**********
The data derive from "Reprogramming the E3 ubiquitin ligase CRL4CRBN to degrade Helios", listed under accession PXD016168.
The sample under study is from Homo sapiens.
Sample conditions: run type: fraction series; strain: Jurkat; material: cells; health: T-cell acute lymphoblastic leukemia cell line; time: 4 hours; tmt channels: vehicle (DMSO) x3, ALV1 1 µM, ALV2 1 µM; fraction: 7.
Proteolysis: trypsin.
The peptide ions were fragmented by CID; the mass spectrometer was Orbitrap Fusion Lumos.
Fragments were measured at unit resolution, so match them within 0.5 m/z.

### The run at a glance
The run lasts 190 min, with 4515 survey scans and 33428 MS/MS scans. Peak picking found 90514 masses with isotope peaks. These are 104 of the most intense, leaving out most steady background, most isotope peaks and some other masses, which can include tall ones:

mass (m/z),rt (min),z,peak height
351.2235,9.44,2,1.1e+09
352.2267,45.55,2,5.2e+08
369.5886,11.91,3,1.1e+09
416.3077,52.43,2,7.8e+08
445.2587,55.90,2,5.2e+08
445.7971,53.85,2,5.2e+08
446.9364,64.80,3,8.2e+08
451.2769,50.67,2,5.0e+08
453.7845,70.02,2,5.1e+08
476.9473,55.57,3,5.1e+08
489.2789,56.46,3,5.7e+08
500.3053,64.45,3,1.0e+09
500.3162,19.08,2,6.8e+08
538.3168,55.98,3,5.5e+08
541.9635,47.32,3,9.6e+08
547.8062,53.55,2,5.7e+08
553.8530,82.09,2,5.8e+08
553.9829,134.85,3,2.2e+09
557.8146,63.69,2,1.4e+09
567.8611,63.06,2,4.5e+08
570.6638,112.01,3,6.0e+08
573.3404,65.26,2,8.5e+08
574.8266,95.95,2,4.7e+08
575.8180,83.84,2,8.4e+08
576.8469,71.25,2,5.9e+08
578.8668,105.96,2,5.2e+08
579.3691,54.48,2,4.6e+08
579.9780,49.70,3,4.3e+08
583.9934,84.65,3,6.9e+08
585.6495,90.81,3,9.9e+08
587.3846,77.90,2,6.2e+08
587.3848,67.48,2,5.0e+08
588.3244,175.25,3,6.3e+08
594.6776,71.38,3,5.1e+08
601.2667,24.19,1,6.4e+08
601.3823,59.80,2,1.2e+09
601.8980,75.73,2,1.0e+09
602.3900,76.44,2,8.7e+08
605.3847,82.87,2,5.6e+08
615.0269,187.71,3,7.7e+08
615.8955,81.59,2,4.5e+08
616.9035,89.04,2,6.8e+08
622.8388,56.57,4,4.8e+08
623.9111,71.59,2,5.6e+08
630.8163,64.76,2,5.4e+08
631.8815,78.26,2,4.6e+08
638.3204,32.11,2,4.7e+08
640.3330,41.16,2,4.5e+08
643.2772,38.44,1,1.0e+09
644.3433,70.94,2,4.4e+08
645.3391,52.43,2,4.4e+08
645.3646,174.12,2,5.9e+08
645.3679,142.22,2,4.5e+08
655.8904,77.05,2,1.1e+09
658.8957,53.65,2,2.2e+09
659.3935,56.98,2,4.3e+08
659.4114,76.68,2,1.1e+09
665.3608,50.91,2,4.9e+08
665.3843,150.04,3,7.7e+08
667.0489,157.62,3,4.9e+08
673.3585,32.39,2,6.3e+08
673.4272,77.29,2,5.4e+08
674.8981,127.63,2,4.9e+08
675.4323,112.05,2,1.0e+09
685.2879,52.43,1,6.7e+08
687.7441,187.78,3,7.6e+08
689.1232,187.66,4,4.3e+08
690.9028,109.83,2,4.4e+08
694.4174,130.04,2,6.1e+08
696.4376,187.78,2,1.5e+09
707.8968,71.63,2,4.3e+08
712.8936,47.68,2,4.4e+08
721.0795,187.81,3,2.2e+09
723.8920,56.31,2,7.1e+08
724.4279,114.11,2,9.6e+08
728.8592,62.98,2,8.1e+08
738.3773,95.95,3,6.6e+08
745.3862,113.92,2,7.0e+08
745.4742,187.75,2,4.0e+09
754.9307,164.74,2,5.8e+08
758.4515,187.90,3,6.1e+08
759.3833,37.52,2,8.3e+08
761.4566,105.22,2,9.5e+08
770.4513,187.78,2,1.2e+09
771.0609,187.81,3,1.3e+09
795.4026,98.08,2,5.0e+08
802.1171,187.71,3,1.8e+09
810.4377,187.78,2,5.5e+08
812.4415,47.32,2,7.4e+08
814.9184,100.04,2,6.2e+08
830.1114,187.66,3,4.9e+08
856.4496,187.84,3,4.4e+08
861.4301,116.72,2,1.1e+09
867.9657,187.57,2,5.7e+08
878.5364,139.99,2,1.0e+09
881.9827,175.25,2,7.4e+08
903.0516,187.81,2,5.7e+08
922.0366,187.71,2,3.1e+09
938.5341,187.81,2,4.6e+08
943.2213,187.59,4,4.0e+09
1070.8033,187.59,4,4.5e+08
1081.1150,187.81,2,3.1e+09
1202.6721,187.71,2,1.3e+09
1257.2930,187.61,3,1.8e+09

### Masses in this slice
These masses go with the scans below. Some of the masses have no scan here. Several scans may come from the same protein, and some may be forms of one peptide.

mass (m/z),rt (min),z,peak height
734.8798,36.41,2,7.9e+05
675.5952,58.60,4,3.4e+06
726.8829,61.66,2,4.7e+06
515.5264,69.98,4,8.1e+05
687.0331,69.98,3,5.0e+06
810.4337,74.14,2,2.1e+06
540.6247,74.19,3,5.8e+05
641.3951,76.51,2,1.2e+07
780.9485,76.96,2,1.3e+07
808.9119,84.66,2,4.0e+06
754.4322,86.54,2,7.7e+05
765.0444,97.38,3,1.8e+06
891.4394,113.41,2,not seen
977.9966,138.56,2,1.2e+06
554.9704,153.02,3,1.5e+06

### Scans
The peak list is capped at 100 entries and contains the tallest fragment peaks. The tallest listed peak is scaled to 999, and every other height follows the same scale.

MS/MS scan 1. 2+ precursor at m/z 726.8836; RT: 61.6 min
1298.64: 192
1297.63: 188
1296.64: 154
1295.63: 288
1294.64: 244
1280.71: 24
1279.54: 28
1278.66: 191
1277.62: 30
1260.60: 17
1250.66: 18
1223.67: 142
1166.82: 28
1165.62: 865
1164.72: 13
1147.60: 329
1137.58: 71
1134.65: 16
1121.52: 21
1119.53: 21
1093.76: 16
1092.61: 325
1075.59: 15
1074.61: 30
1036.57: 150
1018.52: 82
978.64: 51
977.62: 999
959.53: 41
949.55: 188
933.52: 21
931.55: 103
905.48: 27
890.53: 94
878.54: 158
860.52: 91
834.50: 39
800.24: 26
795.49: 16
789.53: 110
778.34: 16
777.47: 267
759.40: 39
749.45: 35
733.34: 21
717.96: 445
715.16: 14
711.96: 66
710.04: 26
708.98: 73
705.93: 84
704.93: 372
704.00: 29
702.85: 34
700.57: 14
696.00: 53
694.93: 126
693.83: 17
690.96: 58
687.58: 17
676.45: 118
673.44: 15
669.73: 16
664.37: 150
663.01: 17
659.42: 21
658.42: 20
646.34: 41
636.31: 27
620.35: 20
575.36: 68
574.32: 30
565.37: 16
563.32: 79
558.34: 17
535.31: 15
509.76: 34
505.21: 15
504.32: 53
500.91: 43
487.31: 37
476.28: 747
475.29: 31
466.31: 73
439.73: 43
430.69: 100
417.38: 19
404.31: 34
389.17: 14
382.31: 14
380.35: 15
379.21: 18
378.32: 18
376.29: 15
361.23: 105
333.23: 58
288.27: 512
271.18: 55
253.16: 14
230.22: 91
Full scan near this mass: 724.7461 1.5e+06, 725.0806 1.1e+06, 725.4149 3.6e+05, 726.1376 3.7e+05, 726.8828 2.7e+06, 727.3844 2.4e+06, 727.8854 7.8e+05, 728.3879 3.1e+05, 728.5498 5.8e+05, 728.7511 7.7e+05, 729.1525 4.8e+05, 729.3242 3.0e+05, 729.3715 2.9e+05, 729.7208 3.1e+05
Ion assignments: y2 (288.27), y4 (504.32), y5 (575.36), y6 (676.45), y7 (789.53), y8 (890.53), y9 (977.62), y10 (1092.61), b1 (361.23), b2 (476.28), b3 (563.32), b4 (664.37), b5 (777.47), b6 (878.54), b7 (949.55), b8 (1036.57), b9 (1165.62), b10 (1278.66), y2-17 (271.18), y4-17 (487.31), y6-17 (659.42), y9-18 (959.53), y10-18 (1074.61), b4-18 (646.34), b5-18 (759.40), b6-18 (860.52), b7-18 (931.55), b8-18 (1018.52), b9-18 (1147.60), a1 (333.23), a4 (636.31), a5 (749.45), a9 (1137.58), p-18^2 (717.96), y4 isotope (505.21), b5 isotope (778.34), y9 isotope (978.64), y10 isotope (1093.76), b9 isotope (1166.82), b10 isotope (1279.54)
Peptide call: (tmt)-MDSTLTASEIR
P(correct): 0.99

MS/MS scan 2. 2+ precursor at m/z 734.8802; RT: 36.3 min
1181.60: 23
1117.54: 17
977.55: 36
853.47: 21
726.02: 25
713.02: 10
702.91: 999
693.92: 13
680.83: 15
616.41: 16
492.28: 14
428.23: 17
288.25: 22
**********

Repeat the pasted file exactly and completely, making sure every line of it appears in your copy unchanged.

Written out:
The data derive from "Reprogramming the E3 ubiquitin ligase CRL4CRBN to degrade Helios", listed under accession PXD016168.
The sample under study is from Homo sapiens.
Sample conditions: run type: fraction series; strain: Jurkat; material: cells; health: T-cell acute lymphoblastic leukemia cell line; time: 4 hours; tmt channels: vehicle (DMSO) x3, ALV1 1 µM, ALV2 1 µM; fraction: 7.
Proteolysis: trypsin.
The peptide ions were fragmented by CID; the mass spectrometer was Orbitrap Fusion Lumos.
Fragments were measured at unit resolution, so match them within 0.5 m/z.

### The run at a glance
The run lasts 190 min, with 4515 survey scans and 33428 MS/MS scans. Peak picking found 90514 masses with isotope peaks. These are 104 of the most intense, leaving out most steady background, most isotope peaks and some other masses, which can include tall ones:

mass (m/z),rt (min),z,peak height
351.2235,9.44,2,1.1e+09
352.2267,45.55,2,5.2e+08
369.5886,11.91,3,1.1e+09
416.3077,52.43,2,7.8e+08
445.2587,55.90,2,5.2e+08
445.7971,53.85,2,5.2e+08
446.9364,64.80,3,8.2e+08
451.2769,50.67,2,5.0e+08
453.7845,70.02,2,5.1e+08
476.9473,55.57,3,5.1e+08
489.2789,56.46,3,5.7e+08
500.3053,64.45,3,1.0e+09
500.3162,19.08,2,6.8e+08
538.3168,55.98,3,5.5e+08
541.9635,47.32,3,9.6e+08
547.8062,53.55,2,5.7e+08
553.8530,82.09,2,5.8e+08
553.9829,134.85,3,2.2e+09
557.8146,63.69,2,1.4e+09
567.8611,63.06,2,4.5e+08
570.6638,112.01,3,6.0e+08
573.3404,65.26,2,8.5e+08
574.8266,95.95,2,4.7e+08
575.8180,83.84,2,8.4e+08
576.8469,71.25,2,5.9e+08
578.8668,105.96,2,5.2e+08
579.3691,54.48,2,4.6e+08
579.9780,49.70,3,4.3e+08
583.9934,84.65,3,6.9e+08
585.6495,90.81,3,9.9e+08
587.3846,77.90,2,6.2e+08
587.3848,67.48,2,5.0e+08
588.3244,175.25,3,6.3e+08
594.6776,71.38,3,5.1e+08
601.2667,24.19,1,6.4e+08
601.3823,59.80,2,1.2e+09
601.8980,75.73,2,1.0e+09
602.3900,76.44,2,8.7e+08
605.3847,82.87,2,5.6e+08
615.0269,187.71,3,7.7e+08
615.8955,81.59,2,4.5e+08
616.9035,89.04,2,6.8e+08
622.8388,56.57,4,4.8e+08
623.9111,71.59,2,5.6e+08
630.8163,64.76,2,5.4e+08
631.8815,78.26,2,4.6e+08
638.3204,32.11,2,4.7e+08
640.3330,41.16,2,4.5e+08
643.2772,38.44,1,1.0e+09
644.3433,70.94,2,4.4e+08
645.3391,52.43,2,4.4e+08
645.3646,174.12,2,5.9e+08
645.3679,142.22,2,4.5e+08
655.8904,77.05,2,1.1e+09
658.8957,53.65,2,2.2e+09
659.3935,56.98,2,4.3e+08
659.4114,76.68,2,1.1e+09
665.3608,50.91,2,4.9e+08
665.3843,150.04,3,7.7e+08
667.0489,157.62,3,4.9e+08
673.3585,32.39,2,6.3e+08
673.4272,77.29,2,5.4e+08
674.8981,127.63,2,4.9e+08
675.4323,112.05,2,1.0e+09
685.2879,52.43,1,6.7e+08
687.7441,187.78,3,7.6e+08
689.1232,187.66,4,4.3e+08
690.9028,109.83,2,4.4e+08
694.4174,130.04,2,6.1e+08
696.4376,187.78,2,1.5e+09
707.8968,71.63,2,4.3e+08
712.8936,47.68,2,4.4e+08
721.0795,187.81,3,2.2e+09
723.8920,56.31,2,7.1e+08
724.4279,114.11,2,9.6e+08
728.8592,62.98,2,8.1e+08
738.3773,95.95,3,6.6e+08
745.3862,113.92,2,7.0e+08
745.4742,187.75,2,4.0e+09
754.9307,164.74,2,5.8e+08
758.4515,187.90,3,6.1e+08
759.3833,37.52,2,8.3e+08
761.4566,105.22,2,9.5e+08
770.4513,187.78,2,1.2e+09
771.0609,187.81,3,1.3e+09
795.4026,98.08,2,5.0e+08
802.1171,187.71,3,1.8e+09
810.4377,187.78,2,5.5e+08
812.4415,47.32,2,7.4e+08
814.9184,100.04,2,6.2e+08
830.1114,187.66,3,4.9e+08
856.4496,187.84,3,4.4e+08
861.4301,116.72,2,1.1e+09
867.9657,187.57,2,5.7e+08
878.5364,139.99,2,1.0e+09
881.9827,175.25,2,7.4e+08
903.0516,187.81,2,5.7e+08
922.0366,187.71,2,3.1e+09
938.5341,187.81,2,4.6e+08
943.2213,187.59,4,4.0e+09
1070.8033,187.59,4,4.5e+08
1081.1150,187.81,2,3.1e+09
1202.6721,187.71,2,1.3e+09
1257.2930,187.61,3,1.8e+09

### Masses in this slice
These masses go with the scans below. Some of the masses have no scan here. Several scans may come from the same protein, and some may be forms of one peptide.

mass (m/z),rt (min),z,peak height
734.8798,36.41,2,7.9e+05
675.5952,58.60,4,3.4e+06
726.8829,61.66,2,4.7e+06
515.5264,69.98,4,8.1e+05
687.0331,69.98,3,5.0e+06
810.4337,74.14,2,2.1e+06
540.6247,74.19,3,5.8e+05
641.3951,76.51,2,1.2e+07
780.9485,76.96,2,1.3e+07
808.9119,84.66,2,4.0e+06
754.4322,86.54,2,7.7e+05
765.0444,97.38,3,1.8e+06
891.4394,113.41,2,not seen
977.9966,138.56,2,1.2e+06
554.9704,153.02,3,1.5e+06

### Scans
The peak list is capped at 100 entries and contains the tallest fragment peaks. The tallest listed peak is scaled to 999, and every other height follows the same scale.

MS/MS scan 1. 2+ precursor at m/z 726.8836; RT: 61.6 min
1298.64: 192
1297.63: 188
1296.64: 154
1295.63: 288
1294.64: 244
1280.71: 24
1279.54: 28
1278.66: 191
1277.62: 30
1260.60: 17
1250.66: 18
1223.67: 142
1166.82: 28
1165.62: 865
1164.72: 13
1147.60: 329
1137.58: 71
1134.65: 16
1121.52: 21
1119.53: 21
1093.76: 16
1092.61: 325
1075.59: 15
1074.61: 30
1036.57: 150
1018.52: 82
978.64: 51
977.62: 999
959.53: 41
949.55: 188
933.52: 21
931.55: 103
905.48: 27
890.53: 94
878.54: 158
860.52: 91
834.50: 39
800.24: 26
795.49: 16
789.53: 110
778.34: 16
777.47: 267
759.40: 39
749.45: 35
733.34: 21
717.96: 445
715.16: 14
711.96: 66
710.04: 26
708.98: 73
705.93: 84
704.93: 372
704.00: 29
702.85: 34
700.57: 14
696.00: 53
694.93: 126
693.83: 17
690.96: 58
687.58: 17
676.45: 118
673.44: 15
669.73: 16
664.37: 150
663.01: 17
659.42: 21
658.42: 20
646.34: 41
636.31: 27
620.35: 20
575.36: 68
574.32: 30
565.37: 16
563.32: 79
558.34: 17
535.31: 15
509.76: 34
505.21: 15
504.32: 53
500.91: 43
487.31: 37
476.28: 747
475.29: 31
466.31: 73
439.73: 43
430.69: 100
417.38: 19
404.31: 34
389.17: 14
382.31: 14
380.35: 15
379.21: 18
378.32: 18
376.29: 15
361.23: 105
333.23: 58
288.27: 512
271.18: 55
253.16: 14
230.22: 91
Full scan near this mass: 724.7461 1.5e+06, 725.0806 1.1e+06, 725.4149 3.6e+05, 726.1376 3.7e+05, 726.8828 2.7e+06, 727.3844 2.4e+06, 727.8854 7.8e+05, 728.3879 3.1e+05, 728.5498 5.8e+05, 728.7511 7.7e+05, 729.1525 4.8e+05, 729.3242 3.0e+05, 729.3715 2.9e+05, 729.7208 3.1e+05
Ion assignments: y2 (288.27), y4 (504.32), y5 (575.36), y6 (676.45), y7 (789.53), y8 (890.53), y9 (977.62), y10 (1092.61), b1 (361.23), b2 (476.28), b3 (563.32), b4 (664.37), b5 (777.47), b6 (878.54), b7 (949.55), b8 (1036.57), b9 (1165.62), b10 (1278.66), y2-17 (271.18), y4-17 (487.31), y6-17 (659.42), y9-18 (959.53), y10-18 (1074.61), b4-18 (646.34), b5-18 (759.40), b6-18 (860.52), b7-18 (931.55), b8-18 (1018.52), b9-18 (1147.60), a1 (333.23), a4 (636.31), a5 (749.45), a9 (1137.58), p-18^2 (717.96), y4 isotope (505.21), b5 isotope (778.34), y9 isotope (978.64), y10 isotope (1093.76), b9 isotope (1166.82), b10 isotope (1279.54)
Peptide call: (tmt)-MDSTLTASEIR
P(correct): 0.99

MS/MS scan 2. 2+ precursor at m/z 734.8802; RT: 36.3 min
1181.60: 23
1117.54: 17
977.55: 36
853.47: 21
726.02: 25
713.02: 10
702.91: 999
693.92: 13
680.83: 15
616.41: 16
492.28: 14
428.23: 17
288.25: 22